One obstacle lies in the nonuniformity of extrusion-printed active layers, owing to the directional mass transport within the printed droplets that is driven by the capillary flow during solvent evaporation. A second challenge is the creation of repeatable and stable polymer-metal junctions between the active layer and the cathode using the 3D printing approach at room temperature. Last, the printed cathode structures should present a uniform array of conductors so that electrical interfaces can be established between the individual pixels and spatially structured interconnects.

To solve the printability issue for the electrodes and encapsulation layer, the researchers extrusion-printed functional inks of a wide range of viscosities, in the form of solutions, liquids, pastes, and resins. Specifically, inks based on metallic nanoparticles were extrusion-printed as ring-shaped bottom interconnects to define the pixel positions and sizes, followed by coating the active areas with a conductive polymer to form a composite anode structure. The top cathode array was extrusion-printed with a eutectic liquid metal stabilized by an oxide shell that formed at room temperature via contact with air. Last, a composite paste material formed the top conductive interconnects, creating an individually addressable OLED matrix via intimate extrusion printing of traces along with the cathode array.

In addition to extrusion printing, spray painting and mechanical reconfiguration were used to optimize the fabrication of active layers and polymer-metal junctions, respectively. To improve the uniformity of printed active layers, a spray nozzle was integrated on the 3D printer to atomize the inks into droplets on the scale of tens of micrometers. The reduced droplet size translated into a suppressed directional mass transport within the active layer, leading to a more uniform distribution of the electroluminescent polymer. A controllable thickness of the active layer was realized by tuning the ink concentration and spray time for each pixel.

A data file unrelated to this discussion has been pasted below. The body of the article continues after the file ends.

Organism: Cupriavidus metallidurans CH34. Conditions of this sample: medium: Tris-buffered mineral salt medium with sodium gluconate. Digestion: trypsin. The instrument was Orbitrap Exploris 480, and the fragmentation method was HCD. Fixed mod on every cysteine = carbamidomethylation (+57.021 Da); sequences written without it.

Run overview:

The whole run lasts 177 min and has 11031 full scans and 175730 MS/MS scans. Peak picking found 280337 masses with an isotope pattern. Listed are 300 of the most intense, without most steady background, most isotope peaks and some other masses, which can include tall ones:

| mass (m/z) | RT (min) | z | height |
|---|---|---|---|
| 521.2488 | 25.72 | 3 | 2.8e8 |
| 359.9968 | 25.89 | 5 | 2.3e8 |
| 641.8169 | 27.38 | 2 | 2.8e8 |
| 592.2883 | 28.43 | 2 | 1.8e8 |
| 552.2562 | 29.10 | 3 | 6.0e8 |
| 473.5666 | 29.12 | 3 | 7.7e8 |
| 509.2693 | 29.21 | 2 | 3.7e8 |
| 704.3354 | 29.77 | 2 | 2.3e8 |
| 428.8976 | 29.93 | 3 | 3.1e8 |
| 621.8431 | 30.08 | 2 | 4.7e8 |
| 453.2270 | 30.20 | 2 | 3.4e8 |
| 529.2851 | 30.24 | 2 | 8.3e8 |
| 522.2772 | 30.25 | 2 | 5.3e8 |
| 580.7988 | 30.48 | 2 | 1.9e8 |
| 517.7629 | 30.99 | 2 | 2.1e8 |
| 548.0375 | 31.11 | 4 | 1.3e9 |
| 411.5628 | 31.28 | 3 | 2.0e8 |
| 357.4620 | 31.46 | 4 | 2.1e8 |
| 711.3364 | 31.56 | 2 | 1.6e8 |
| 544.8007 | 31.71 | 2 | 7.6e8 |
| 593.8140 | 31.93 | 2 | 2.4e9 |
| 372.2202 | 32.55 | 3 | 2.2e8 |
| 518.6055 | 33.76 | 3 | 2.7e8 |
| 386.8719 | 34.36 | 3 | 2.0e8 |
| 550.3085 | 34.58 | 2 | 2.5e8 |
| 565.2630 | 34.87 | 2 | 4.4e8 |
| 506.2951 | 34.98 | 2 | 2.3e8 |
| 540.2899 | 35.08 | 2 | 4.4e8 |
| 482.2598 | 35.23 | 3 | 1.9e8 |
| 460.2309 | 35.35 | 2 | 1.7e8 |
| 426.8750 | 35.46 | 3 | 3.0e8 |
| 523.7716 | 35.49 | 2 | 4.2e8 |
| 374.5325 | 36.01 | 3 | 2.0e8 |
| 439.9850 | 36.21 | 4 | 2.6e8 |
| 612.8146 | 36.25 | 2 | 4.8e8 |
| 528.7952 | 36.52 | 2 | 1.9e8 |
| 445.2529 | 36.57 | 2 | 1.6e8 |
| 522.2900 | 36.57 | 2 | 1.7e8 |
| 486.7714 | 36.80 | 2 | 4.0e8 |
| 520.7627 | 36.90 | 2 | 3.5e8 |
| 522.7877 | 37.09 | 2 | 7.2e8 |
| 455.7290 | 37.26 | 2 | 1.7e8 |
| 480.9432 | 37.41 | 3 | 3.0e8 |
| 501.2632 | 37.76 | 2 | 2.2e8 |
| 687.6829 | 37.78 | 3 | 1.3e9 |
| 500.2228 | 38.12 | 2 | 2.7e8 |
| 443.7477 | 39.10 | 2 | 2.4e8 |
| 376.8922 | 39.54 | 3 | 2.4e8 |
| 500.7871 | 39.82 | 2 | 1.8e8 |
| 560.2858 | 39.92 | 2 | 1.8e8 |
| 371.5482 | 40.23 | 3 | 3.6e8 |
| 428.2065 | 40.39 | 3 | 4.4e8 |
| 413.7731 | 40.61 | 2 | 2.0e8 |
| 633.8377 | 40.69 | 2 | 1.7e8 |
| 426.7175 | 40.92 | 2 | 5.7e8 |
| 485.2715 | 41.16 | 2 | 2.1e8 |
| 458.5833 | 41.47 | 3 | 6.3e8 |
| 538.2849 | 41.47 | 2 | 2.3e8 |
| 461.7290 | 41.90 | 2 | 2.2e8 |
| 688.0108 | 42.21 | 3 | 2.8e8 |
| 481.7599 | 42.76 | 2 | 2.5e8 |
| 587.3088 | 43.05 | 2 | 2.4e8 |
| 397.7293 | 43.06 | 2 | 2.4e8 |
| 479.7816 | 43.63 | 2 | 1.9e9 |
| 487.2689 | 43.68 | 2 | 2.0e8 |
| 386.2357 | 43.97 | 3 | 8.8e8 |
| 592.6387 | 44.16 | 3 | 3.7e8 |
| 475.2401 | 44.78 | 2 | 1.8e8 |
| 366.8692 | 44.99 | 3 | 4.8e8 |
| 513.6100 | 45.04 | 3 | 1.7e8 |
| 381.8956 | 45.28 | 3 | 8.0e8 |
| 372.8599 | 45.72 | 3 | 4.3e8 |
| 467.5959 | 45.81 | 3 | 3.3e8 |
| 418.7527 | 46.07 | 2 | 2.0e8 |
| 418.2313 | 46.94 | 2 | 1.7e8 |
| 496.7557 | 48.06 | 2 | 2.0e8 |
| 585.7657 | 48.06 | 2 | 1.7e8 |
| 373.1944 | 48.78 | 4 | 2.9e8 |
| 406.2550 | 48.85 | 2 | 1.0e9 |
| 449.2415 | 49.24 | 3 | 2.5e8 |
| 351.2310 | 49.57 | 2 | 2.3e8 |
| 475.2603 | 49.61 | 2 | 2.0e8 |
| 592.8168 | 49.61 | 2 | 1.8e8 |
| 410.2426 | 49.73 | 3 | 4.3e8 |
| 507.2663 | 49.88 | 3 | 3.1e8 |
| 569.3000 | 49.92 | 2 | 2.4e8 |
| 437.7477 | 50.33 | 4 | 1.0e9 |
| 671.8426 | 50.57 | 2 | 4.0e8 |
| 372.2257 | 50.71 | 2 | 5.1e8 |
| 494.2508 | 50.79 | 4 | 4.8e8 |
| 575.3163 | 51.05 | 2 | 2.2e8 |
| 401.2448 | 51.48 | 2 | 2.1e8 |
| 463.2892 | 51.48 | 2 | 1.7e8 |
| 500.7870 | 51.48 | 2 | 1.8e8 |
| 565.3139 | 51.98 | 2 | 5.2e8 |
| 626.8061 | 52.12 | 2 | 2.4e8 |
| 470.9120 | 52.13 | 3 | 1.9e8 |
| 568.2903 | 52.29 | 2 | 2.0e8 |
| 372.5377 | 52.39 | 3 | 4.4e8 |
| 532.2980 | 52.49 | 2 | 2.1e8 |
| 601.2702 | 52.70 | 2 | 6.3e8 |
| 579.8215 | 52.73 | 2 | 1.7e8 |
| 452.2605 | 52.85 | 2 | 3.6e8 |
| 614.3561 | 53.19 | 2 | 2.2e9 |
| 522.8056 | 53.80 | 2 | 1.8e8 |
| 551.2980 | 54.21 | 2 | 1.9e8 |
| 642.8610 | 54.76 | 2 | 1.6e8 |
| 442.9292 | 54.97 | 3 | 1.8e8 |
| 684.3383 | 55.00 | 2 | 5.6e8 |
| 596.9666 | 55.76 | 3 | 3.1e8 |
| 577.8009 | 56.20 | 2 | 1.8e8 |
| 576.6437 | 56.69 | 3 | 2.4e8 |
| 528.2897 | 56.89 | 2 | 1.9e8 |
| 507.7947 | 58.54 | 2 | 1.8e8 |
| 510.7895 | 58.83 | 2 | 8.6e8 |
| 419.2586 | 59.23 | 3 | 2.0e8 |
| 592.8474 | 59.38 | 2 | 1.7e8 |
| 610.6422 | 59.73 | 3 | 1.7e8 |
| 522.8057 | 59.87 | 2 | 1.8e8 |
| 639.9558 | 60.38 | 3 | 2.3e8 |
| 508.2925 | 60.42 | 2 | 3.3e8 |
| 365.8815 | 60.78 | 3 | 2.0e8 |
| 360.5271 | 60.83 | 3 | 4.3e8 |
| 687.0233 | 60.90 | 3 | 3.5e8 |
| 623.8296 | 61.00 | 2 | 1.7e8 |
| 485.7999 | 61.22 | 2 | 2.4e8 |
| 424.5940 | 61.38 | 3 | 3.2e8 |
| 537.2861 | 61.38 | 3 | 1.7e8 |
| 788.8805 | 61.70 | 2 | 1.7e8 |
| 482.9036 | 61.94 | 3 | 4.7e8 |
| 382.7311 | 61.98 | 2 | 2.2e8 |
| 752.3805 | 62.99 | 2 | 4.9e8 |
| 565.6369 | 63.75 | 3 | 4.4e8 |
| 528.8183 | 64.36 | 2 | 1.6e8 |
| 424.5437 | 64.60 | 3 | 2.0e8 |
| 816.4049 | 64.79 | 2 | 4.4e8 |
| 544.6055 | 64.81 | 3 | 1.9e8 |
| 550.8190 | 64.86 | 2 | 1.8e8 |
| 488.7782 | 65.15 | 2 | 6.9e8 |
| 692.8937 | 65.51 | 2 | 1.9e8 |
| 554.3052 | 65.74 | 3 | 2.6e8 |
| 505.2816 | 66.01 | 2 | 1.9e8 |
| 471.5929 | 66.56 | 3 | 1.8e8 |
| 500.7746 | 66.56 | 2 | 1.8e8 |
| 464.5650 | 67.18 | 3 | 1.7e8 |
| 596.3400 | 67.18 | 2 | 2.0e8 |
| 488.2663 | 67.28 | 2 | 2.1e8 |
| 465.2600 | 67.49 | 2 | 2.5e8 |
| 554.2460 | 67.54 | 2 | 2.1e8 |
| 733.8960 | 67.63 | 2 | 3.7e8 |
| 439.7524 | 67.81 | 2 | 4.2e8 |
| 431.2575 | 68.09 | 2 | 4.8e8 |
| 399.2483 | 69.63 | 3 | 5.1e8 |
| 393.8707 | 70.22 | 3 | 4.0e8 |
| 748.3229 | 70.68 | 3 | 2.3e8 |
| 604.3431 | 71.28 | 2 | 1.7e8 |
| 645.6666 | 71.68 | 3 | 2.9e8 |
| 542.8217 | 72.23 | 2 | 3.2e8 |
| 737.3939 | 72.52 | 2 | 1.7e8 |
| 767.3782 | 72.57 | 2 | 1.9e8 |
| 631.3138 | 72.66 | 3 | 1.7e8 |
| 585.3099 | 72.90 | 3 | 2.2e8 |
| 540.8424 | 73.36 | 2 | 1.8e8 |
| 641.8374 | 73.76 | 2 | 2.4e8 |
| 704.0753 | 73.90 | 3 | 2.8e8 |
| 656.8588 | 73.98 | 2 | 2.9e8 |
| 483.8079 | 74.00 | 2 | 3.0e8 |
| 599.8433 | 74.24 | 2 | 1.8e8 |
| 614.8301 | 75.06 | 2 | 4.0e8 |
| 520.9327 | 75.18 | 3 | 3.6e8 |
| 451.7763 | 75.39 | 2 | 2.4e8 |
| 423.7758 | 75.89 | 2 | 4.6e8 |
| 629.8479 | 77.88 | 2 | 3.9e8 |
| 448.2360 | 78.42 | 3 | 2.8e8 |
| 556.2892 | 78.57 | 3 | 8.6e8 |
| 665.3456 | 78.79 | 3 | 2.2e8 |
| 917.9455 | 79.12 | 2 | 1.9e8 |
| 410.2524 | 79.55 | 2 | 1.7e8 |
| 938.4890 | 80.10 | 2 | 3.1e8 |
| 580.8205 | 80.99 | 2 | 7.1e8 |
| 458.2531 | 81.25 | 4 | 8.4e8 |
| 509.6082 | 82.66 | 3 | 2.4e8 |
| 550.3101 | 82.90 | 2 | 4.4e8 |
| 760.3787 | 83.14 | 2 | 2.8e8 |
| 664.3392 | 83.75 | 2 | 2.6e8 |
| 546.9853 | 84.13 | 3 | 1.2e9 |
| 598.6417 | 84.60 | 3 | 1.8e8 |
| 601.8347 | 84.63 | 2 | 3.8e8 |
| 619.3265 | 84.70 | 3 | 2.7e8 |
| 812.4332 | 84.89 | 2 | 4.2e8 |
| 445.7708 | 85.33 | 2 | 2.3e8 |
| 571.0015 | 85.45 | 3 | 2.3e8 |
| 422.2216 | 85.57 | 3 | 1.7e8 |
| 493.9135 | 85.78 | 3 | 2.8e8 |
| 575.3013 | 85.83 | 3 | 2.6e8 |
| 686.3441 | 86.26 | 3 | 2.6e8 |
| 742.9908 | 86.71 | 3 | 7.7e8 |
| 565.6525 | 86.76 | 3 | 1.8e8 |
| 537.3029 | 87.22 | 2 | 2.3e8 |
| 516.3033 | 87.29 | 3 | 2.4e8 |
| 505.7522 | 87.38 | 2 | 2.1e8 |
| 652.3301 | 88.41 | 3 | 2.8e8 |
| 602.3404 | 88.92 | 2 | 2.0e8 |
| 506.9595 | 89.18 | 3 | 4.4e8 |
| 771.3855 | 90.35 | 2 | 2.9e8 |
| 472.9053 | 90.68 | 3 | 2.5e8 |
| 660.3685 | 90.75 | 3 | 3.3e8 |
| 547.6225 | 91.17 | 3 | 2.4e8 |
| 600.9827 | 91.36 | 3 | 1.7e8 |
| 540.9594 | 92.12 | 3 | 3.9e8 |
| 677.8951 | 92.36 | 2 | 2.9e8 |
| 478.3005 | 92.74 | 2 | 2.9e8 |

In summary, the 3D printed OLED display was realized by seamlessly integrating materials with disparate rheological and electrical properties entirely on a “one-pot” 3D printing platform that united multiple processing modalities including extrusion, spray, and mechanical reconfiguration. This novel device structure and 3D printing approach enabled a proof-of-concept demonstration of a highly flexible and fully functional 8 × 8 OLED display with all pixels turning on successfully.

Research 2022
Polymer AM Market Opportunities and Trends

This new market study from 3dpbm Research provides an in-depth analysis and forecast of the three core segm...

Davide Sher

Since 2002, Davide has built up extensive experience as a technology journalist, market analyst and consultant for the additive manufacturing industry. Born in Milan, Italy, he spent 12 years in the United States, where he completed his studies at SUNY USB. As a journalist covering the tech and videogame industry for over 10 years, he began covering the AM industry in 2013, first as an international journalist and subsequently as a market analyst, focusing on the additive manufacturing industry and relative vertical markets. In 2016 he co-founded London-based 3dpbm. Today the company publishes the leading news and insights websites 3D Printing Media Network and Replicatore, as well as 3D Printing Business Directory, the largest global directory of companies in the additive manufacturing industry.

Related Articles

Back to top button

We use cookies to give you the best online experience and for ads personalisation. By agreeing you accept the use of cookies in accordance with our cookie policy.

Privacy Settings saved!
Privacy Settings

When you visit any web site, it may store or retrieve information on your browser, mostly in the form of cookies. Control your personal Cookie Services here.

These cookies are necessary for the website to function and cannot be switched off in our systems.

In order to use this website we use the following technically required cookies
  • PHPSESSID
  • wordpress_test_cookie
  • wordpress_logged_in_
  • wordpress_sec

Decline all Services
Accept all Services

STAY AHEAD

OF THE CURVE

Join industry leaders and receive the latest insights on what really matters in AM!

This information will never be shared with 3rd parties

I’ve read and accept the privacy policy.*

WELCOME ON BOARD!